William P. Wright
In spring, woodland gardens like this one in Woodinville, Washington, are irresistible.
Epimediums and forget-me-nots crowd the forest floor; daffodils form yellow clumps where sunshine reaches them; and chalky white birch trunks rise above a variegated carpet of bishop's weed.
But this corner garden wasn't always so charming. When landscape designer Karen Steeb and husband David bought the property, it was shaded by dark evergreens and choked by a 10-foot-tall thicket of blackberries.
Karen decided to keep the native trees, which provide a sense of scale and help screen her house from neighbors and the street. But the blackberries had to go, and the shaded, all-green landscape needed a serious infusion of color and texture.
She started by planting birches (Betula jacquemontii), dogwoods, a saucer magnolia, and a tapestry of shrubs, since they would cover the slope and supplant weeds (and take the longest to fill in). Given her love for flowering evergreens, she added a fine collection of camellias, rhododendrons, and viburnums.
Finally, Karen planted perennials, ferns, and groundcovers, including lilies-of-the-valley, sweet woodruffs, and violets for fragrance. The sun-dappled woodland still has a native feel, but with a more personal and unexpected touch.
FOUR GREAT IDEAS FROM THIS GARDEN
Plant a succession of blooms
In April, this garden is colored with bluebells, camellias, daffodils, epimediums, goat's beard (Aruncus aethusifolius), a saucer magnolia, and violets. A month later, main-season rhododendrons share the stage with callas, forget-me-nots, and Siberian irises. By June, it's all daylilies, hydrangeas, Japanese irises, and white valerian.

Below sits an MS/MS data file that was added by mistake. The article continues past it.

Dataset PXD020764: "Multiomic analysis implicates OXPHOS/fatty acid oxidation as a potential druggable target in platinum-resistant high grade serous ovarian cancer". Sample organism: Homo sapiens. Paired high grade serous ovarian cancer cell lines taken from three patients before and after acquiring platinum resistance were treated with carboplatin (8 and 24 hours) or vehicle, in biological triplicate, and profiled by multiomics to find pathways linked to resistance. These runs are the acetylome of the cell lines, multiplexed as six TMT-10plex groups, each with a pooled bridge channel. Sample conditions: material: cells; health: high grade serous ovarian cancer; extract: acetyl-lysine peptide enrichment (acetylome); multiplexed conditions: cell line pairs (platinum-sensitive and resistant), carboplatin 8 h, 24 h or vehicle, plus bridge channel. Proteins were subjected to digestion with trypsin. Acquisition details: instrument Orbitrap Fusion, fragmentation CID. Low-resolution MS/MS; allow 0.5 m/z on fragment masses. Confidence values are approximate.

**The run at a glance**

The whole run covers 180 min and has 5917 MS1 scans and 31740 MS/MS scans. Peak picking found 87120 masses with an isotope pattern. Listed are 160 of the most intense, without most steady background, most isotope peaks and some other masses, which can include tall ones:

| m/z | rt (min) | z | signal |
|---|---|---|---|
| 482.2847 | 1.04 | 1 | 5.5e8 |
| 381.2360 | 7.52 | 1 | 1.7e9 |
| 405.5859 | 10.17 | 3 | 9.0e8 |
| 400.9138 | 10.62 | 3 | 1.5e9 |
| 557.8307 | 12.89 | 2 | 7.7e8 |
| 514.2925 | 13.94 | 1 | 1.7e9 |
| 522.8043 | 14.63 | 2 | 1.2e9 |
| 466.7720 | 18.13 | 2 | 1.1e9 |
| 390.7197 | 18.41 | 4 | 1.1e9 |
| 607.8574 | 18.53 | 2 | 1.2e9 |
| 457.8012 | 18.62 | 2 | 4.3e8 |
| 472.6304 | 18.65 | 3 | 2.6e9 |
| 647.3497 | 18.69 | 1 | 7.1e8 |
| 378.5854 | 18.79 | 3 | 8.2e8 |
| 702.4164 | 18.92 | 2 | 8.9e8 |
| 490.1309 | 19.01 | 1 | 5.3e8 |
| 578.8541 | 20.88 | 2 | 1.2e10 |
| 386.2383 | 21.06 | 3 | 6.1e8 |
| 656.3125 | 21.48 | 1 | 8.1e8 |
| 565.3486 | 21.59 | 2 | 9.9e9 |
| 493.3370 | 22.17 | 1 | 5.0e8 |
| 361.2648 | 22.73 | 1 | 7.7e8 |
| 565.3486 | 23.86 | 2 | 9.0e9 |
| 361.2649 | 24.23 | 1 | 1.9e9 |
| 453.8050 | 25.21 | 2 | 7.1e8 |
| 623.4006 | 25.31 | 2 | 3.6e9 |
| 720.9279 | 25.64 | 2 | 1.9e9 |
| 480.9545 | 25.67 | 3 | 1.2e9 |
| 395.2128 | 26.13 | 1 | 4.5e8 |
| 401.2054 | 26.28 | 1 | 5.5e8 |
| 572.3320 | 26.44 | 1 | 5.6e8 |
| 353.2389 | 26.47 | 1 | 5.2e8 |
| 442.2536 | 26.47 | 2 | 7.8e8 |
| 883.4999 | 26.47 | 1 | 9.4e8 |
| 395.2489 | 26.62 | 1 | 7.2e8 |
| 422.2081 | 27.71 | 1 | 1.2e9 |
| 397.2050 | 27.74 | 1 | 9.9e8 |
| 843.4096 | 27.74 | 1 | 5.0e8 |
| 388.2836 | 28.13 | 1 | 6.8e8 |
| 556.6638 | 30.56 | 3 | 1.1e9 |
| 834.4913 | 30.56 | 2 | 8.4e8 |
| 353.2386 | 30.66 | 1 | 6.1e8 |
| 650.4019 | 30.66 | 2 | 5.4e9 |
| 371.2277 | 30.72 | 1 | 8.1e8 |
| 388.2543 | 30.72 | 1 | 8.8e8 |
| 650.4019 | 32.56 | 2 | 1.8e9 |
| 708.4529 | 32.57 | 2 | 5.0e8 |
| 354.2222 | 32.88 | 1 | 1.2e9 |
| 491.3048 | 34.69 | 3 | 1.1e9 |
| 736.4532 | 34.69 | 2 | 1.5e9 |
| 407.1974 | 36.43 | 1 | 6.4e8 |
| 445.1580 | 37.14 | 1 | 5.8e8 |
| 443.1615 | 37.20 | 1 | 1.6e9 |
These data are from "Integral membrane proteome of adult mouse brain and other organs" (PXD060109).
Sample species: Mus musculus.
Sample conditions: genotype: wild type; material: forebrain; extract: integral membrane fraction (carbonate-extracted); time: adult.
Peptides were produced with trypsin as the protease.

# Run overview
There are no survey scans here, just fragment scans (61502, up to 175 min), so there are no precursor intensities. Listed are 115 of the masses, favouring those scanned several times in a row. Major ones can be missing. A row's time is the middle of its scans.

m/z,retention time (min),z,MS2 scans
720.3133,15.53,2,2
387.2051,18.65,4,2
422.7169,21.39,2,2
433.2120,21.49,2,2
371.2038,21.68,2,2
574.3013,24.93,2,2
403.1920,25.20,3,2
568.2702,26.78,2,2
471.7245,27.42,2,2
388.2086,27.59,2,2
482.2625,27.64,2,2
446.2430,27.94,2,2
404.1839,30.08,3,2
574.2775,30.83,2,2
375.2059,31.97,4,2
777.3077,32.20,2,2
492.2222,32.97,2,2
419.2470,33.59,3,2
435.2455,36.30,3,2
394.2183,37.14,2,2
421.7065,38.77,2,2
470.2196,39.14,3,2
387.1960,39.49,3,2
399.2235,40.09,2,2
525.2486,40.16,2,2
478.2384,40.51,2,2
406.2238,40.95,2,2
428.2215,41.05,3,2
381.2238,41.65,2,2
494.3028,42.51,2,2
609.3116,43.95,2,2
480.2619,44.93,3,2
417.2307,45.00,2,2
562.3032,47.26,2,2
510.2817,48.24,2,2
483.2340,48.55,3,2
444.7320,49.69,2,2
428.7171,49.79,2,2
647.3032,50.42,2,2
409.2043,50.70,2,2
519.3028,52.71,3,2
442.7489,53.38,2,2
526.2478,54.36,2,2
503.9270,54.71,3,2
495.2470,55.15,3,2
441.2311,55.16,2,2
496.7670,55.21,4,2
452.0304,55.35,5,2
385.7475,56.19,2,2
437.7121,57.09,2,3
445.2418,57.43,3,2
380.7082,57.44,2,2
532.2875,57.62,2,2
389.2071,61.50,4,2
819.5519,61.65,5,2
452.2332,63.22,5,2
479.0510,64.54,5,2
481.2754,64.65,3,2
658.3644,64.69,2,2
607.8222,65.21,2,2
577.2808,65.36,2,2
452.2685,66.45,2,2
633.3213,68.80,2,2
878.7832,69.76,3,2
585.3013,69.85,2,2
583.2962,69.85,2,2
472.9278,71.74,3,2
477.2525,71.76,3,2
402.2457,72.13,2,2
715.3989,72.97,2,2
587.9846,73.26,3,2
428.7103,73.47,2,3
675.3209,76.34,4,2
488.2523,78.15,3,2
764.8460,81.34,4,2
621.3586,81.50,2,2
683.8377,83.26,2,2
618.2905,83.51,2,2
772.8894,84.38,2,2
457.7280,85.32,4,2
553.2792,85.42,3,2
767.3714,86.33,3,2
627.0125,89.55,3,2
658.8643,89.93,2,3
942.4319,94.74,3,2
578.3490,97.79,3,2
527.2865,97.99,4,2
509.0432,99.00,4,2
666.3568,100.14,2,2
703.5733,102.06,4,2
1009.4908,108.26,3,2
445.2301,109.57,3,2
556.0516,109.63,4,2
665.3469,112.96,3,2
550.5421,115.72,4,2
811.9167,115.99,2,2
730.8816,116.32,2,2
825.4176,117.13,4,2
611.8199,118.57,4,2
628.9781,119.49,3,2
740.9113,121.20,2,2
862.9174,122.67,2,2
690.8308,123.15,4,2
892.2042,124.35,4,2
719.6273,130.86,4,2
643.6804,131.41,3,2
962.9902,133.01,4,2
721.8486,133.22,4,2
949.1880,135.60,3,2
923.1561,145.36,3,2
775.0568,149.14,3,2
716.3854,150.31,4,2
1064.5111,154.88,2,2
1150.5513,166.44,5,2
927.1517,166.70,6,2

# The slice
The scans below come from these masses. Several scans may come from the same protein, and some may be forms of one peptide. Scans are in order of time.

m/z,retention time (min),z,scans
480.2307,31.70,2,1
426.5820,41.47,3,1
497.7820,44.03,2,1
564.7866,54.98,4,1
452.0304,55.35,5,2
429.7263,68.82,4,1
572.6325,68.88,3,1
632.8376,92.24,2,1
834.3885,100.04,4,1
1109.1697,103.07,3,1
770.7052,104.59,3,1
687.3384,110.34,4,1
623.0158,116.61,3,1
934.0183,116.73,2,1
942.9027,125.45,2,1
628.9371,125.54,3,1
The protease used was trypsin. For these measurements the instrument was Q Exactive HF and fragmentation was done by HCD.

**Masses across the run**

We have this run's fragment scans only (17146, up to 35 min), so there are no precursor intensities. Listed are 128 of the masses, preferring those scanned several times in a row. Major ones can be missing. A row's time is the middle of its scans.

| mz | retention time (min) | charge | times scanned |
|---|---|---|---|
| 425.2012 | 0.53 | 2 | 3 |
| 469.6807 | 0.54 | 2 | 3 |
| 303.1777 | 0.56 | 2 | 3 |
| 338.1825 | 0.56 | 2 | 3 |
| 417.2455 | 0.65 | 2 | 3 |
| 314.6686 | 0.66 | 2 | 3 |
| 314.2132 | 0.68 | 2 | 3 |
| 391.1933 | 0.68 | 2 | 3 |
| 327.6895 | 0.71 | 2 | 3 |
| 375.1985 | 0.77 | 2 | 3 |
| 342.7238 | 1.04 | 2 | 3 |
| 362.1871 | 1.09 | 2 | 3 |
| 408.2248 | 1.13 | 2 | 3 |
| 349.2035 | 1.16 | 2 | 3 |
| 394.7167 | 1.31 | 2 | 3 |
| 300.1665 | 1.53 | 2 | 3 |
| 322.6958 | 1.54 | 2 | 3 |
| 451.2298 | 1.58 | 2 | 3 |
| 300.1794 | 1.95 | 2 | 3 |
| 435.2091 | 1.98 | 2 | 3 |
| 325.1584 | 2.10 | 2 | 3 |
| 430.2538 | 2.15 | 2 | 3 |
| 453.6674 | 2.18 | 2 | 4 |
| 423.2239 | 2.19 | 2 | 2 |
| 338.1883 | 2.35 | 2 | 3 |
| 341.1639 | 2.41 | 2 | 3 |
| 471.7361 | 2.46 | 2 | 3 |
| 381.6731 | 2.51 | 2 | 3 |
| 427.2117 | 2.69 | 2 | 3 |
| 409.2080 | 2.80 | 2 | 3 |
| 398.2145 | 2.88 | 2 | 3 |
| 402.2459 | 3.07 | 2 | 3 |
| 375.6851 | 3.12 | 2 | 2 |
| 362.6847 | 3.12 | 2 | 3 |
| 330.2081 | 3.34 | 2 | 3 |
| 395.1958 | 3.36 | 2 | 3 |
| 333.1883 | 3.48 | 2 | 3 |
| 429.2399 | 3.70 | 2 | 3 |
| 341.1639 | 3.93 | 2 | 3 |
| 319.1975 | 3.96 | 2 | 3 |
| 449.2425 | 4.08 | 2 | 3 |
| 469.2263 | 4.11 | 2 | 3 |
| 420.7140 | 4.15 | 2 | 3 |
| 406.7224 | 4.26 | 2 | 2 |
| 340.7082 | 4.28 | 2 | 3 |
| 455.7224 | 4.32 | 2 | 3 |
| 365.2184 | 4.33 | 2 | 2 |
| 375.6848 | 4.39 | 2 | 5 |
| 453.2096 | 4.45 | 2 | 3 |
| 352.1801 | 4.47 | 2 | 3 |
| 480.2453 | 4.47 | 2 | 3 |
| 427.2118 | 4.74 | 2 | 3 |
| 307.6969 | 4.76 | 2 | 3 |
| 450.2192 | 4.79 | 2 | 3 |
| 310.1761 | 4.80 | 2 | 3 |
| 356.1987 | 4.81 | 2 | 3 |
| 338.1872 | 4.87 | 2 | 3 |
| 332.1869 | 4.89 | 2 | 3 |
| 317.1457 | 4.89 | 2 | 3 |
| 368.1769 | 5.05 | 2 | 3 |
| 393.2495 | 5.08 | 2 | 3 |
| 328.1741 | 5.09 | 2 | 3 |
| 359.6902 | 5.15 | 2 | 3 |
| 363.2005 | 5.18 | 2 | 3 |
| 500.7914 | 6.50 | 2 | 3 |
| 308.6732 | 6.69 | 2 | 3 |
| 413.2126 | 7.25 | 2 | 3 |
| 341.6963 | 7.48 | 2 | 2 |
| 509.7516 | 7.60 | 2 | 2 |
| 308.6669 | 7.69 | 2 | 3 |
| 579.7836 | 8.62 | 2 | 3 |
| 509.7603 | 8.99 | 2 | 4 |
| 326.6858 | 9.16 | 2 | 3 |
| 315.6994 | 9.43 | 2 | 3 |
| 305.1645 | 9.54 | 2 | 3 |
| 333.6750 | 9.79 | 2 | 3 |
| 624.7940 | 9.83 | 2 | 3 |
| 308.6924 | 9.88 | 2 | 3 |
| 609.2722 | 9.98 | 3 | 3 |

Take advantage of wet soil
After clearing the blackberries, Karen found a large natural damp area – not uncommon in Northwest gardens. That's where she planted water-loving perennials such as globeflowers (Trollius chinensis), Ligularia, Rodgersia, and umbrella plants (Darmera peltata). Standard white callas and Japanese irises also do well in damp soil.
Use the slope
Because the driveway follows the contour of the land, the property doesn't seem as steep as it is. But viewed from both the street and driveway, the slope serves as a giant easel for flowering shrubs and perennials.
Weed and feed in one step
Every other February, the Steebs spread a 4-inch layer of local Cedar Grove compost through the garden. It keeps down weeds, slowly feeds the plants, and minimizes the need for extra water (the garden intentionally has no irrigation system).